Public Release: 10-Nov-2013
Nature Structural & Molecular Biology
Un-junking junk DNA
A study led by researchers at the University of California, San Diego School of Medicine shines a new light on molecular tools our cells use to govern regulated gene expression.
National Institutes of Health

Contact: Debra Kain
University of California - San Diego

Public Release: 10-Nov-2013
Philosophical Transactions of the Royal Society B
Fast-mutating DNA sequences shape early development; guided evolution of uniquely human traits
What does it mean to be human? According to scientists the key lies, ultimately, in the billions of lines of genetic code that comprise the human genome. The problem, however, has been deciphering that code. But now, researchers at the Gladstone Institutes have discovered how the activation of specific stretches of DNA control the development of uniquely human characteristics -- and tell an intriguing story about the evolution of our species.
NIH/National Institute of General Medical Sciences, NIH/National Heart, Lung and Blood Institute

Contact: Anne Holden
Gladstone Institutes

Public Release: 10-Nov-2013
Nature Medicine
Hope for transplant patients as study finds key to organ scarring
Patients with damaged organs could be helped by new treatments after scientists have discovered how tissues scar. Researchers say that the finding could pave the way for new drugs and eventually reduce the number of patients on organ transplant waiting lists.
Wellcome Trust, Medical Research Council, National Institutes of Health

Contact: Eleanor Cowie
University of Edinburgh

Public Release: 10-Nov-2013
Nature Medicine
Research by Saint Louis University scientists offers way to disrupt fibrosis
Scientists have identified a pathway that regulates fibrosis, suggesting a possible pharmacologic approach to treat patients with a broad range of fibrotic diseases.
National Institutes of Health

Contact: Nancy Solomon
Saint Louis University

Public Release: 10-Nov-2013
Nature Biotechnology
Single-cell genome sequencing gets better
Researchers led by bioengineers at the University of California, San Diego have generated the most complete genome sequences from single E. coli cells and individual neurons from the human brain. Preliminary data suggest that individual neurons from the same brain have different genetic compositions. The breakthrough, published in Nature Biotechnology, comes from a new single-cell genome sequencing technique that confines genome amplification to fluid-filled wells with a volume of just 12 nanoliters.
National Institutes of Health, US National Science Foundation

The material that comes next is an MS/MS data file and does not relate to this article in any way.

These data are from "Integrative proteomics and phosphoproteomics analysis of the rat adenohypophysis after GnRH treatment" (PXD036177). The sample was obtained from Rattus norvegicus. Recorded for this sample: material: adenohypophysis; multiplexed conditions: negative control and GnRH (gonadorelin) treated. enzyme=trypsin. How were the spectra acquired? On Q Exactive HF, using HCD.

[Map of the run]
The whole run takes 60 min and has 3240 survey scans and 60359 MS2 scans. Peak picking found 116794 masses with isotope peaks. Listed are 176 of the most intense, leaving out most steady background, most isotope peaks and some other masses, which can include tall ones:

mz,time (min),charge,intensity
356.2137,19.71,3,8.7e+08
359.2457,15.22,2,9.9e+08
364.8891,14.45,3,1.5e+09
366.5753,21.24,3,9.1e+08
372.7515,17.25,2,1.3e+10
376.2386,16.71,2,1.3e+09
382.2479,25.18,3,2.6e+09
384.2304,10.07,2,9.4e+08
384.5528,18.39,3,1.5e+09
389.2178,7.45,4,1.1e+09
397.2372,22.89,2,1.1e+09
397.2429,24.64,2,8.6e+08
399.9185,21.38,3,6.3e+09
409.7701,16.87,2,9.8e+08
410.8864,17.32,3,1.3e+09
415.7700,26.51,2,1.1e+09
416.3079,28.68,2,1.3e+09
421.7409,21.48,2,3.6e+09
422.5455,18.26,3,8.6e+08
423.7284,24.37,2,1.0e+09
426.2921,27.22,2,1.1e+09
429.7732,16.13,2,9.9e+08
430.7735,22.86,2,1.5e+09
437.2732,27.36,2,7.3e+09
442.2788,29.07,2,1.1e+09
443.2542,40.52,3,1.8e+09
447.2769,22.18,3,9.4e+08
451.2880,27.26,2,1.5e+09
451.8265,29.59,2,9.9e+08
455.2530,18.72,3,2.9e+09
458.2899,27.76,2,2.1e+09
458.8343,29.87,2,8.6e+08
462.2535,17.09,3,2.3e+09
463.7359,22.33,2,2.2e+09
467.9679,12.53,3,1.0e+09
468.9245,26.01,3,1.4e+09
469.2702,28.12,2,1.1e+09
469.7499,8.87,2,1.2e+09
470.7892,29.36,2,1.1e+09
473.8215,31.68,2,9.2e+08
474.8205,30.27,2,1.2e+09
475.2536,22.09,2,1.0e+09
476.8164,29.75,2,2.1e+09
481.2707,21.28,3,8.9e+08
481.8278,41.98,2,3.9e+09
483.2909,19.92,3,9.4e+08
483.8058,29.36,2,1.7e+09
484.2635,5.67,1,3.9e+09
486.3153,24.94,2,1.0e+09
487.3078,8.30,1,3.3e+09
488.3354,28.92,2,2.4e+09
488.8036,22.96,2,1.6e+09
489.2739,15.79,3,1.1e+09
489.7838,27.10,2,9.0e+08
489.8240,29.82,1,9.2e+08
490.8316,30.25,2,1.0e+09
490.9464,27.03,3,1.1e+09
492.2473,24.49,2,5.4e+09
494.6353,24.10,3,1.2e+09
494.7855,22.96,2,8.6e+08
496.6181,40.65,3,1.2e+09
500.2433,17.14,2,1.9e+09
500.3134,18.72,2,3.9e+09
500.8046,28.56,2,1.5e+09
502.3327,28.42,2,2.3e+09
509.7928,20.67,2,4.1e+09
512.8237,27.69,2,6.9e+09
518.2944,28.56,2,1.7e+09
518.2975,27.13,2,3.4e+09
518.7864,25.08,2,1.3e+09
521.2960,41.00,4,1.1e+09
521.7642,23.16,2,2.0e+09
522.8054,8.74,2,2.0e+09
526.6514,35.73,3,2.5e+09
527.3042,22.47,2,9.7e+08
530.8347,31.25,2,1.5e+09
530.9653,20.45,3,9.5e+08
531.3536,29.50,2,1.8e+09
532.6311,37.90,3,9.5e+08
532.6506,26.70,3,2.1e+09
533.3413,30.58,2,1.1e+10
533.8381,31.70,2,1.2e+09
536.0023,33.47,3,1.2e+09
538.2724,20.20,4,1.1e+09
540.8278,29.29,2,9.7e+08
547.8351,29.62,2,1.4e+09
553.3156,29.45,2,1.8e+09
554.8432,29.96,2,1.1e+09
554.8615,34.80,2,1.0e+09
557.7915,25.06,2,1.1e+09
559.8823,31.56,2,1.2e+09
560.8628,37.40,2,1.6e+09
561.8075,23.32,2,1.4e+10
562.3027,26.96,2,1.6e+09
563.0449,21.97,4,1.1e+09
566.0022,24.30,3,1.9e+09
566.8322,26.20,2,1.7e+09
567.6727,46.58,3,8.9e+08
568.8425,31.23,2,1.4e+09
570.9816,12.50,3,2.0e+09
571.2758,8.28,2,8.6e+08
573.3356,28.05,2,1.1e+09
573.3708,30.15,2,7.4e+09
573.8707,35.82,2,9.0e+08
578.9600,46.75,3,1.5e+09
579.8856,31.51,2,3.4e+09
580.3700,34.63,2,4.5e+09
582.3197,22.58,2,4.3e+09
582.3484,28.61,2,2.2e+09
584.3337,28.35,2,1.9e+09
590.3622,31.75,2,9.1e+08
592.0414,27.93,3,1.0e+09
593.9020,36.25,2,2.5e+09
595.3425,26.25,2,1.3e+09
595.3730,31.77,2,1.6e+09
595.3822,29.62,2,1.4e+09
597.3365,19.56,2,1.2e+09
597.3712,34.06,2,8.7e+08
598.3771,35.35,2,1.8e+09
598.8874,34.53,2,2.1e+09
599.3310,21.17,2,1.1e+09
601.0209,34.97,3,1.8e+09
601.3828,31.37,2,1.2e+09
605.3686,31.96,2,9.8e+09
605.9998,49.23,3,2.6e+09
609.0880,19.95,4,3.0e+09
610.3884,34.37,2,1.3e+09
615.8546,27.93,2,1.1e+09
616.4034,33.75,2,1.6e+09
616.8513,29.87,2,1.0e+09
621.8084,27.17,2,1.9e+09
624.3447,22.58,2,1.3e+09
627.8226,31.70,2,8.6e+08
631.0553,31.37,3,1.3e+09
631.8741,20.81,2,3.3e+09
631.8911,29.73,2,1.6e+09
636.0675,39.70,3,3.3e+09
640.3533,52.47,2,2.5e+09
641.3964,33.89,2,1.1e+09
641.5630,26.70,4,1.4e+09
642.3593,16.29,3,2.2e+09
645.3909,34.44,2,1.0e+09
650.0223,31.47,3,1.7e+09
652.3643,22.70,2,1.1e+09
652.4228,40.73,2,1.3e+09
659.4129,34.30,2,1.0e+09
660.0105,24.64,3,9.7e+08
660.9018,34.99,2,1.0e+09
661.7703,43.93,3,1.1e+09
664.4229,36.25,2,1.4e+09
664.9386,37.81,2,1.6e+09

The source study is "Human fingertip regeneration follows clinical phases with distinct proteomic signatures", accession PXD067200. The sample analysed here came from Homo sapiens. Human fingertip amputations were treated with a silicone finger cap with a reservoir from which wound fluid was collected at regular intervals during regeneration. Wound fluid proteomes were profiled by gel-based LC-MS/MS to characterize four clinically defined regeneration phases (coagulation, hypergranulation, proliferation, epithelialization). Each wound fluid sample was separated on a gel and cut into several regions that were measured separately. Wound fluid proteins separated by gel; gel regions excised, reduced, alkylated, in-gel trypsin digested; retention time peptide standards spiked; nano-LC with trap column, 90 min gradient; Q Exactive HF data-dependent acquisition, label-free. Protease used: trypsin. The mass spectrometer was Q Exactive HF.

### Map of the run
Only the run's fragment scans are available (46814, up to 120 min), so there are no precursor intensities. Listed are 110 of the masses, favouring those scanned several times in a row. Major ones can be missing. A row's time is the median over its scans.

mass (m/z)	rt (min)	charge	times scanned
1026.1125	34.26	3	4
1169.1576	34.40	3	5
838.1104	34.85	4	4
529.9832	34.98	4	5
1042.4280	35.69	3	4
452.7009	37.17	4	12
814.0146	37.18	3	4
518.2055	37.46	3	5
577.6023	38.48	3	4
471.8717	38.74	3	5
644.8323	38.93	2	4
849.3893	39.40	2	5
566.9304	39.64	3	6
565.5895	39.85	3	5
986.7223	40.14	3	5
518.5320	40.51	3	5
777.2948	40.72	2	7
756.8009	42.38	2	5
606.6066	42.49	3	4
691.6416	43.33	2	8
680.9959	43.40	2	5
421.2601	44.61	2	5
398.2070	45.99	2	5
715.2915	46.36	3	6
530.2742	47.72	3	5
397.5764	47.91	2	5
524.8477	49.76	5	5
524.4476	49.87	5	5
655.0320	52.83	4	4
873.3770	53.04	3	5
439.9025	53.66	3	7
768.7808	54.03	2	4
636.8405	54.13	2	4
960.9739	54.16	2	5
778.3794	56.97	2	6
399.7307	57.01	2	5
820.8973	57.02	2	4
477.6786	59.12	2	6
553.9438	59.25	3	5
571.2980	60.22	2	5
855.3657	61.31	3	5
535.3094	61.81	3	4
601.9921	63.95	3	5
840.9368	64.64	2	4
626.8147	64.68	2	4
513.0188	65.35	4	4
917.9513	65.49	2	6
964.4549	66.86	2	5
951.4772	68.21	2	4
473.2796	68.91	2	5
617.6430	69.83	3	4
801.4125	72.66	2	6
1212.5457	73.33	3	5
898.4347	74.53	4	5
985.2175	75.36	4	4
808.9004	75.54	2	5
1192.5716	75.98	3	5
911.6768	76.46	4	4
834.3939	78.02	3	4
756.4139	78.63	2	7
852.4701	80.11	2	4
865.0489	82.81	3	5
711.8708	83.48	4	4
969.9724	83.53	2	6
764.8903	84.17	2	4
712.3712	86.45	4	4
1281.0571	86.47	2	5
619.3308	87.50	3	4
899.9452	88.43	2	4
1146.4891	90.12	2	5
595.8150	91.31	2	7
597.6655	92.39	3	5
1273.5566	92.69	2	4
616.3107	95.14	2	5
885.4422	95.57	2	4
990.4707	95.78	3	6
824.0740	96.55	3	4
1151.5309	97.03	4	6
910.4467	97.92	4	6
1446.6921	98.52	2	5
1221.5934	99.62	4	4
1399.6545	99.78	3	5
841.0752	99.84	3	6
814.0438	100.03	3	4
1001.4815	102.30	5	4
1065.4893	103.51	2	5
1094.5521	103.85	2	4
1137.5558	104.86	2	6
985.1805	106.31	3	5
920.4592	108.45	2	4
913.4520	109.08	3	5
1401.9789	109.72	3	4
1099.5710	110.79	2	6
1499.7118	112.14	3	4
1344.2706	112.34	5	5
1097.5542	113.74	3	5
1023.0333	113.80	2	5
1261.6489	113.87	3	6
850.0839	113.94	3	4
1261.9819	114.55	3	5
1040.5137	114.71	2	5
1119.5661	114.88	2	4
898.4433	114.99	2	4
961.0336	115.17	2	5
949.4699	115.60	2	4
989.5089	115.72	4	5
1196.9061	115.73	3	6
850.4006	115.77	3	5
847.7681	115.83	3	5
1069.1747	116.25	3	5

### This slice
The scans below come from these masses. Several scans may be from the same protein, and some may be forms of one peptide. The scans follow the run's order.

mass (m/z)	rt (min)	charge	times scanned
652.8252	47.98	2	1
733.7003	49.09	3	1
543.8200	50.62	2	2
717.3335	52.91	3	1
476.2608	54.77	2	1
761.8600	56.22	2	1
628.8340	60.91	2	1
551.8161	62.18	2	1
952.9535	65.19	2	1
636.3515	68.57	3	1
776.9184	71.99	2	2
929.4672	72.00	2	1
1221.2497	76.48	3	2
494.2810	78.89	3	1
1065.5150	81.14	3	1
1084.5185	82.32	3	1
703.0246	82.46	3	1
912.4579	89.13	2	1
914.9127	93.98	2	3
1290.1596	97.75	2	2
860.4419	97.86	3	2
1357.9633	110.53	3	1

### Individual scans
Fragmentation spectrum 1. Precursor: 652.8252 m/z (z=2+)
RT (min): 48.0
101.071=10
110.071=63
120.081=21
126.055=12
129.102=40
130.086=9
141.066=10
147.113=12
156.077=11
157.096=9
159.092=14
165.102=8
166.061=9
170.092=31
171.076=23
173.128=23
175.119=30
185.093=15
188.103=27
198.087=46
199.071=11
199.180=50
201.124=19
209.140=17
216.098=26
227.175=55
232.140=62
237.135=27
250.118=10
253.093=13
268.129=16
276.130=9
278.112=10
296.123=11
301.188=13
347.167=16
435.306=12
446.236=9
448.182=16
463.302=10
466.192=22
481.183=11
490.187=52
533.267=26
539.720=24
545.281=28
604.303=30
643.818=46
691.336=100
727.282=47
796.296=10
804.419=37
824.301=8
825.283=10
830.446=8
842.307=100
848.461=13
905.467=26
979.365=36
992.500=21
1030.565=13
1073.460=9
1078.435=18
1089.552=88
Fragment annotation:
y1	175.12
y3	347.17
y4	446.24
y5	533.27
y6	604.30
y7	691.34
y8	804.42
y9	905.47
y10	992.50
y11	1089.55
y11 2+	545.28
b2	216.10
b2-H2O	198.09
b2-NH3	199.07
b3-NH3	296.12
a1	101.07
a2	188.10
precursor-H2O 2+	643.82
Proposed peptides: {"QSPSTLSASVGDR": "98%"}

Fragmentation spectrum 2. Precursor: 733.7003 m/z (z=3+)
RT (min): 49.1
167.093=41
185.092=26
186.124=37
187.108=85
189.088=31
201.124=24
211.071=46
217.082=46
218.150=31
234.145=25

Contact: Daniel Kane
University of California - San Diego

Public Release: 9-Nov-2013
Psychological Science
You want fries with that? Don't go there
A new Dartmouth neuroimaging study suggests chronic dieters overeat when the regions of their brain that balance impulsive behavior and self-control become disrupted, decreasing their capacity to resist temptation.
NIH/National Institute on Drug Abuse, NIH/National Heart, Lung, and Blood Institute

Contact: John Cramer
Dartmouth College

Public Release: 9-Nov-2013
ASN Kidney Week 2013
New England Journal of Medicine
Genetic variation increases risk of kidney disease progression in African-Americans
New research provides direct evidence that genetic variations in some African Americans with chronic kidney disease contribute to a more rapid decline in kidney function compared with white Americans. The research, led by investigators from the University of Maryland School of Medicine and Johns Hopkins University, may help explain, in part, why even after accounting for differences in socioeconomic background, end-stage kidney disease is twice as prevalent among blacks as whites.
NIH/National Institute of Diabetes and Digestive and Kidney Diseases

Contact: Bill Seiler
University of Maryland Medical Center

Public Release: 9-Nov-2013
Neuroscience 2013
Simple dot test may help gauge the progression of dopamine loss in Parkinson's disease
Could figuring out how much dopamine a patient with Parkinson's disease has lost be as simple as completing a dot test? Researchers hope the easy task might lead to ways of improving clinical treatment of Parkinson's patients. "It is very difficult now to assess the extent of dopamine loss…," says lead author Katherine R. Gamble. "Use of this test may provide some help for physicians who treat people with Parkinson's disease..."
National Institutes of Health

Contact: Karen Mallet
Georgetown University Medical Center

Public Release: 8-Nov-2013
Proceedings of the National Academy of Sciences
New therapeutic target identified for ALS and frontotemporal degeneration
A team of scientists led by researchers from the University of California, San Diego School of Medicine and Ludwig Institute for Cancer Research have identified a novel therapeutic approach for the most frequent genetic cause of ALS, a disorder of the regions of the brain and spinal cord that control voluntary muscle movement, and frontal temporal degeneration, the second most frequent dementia.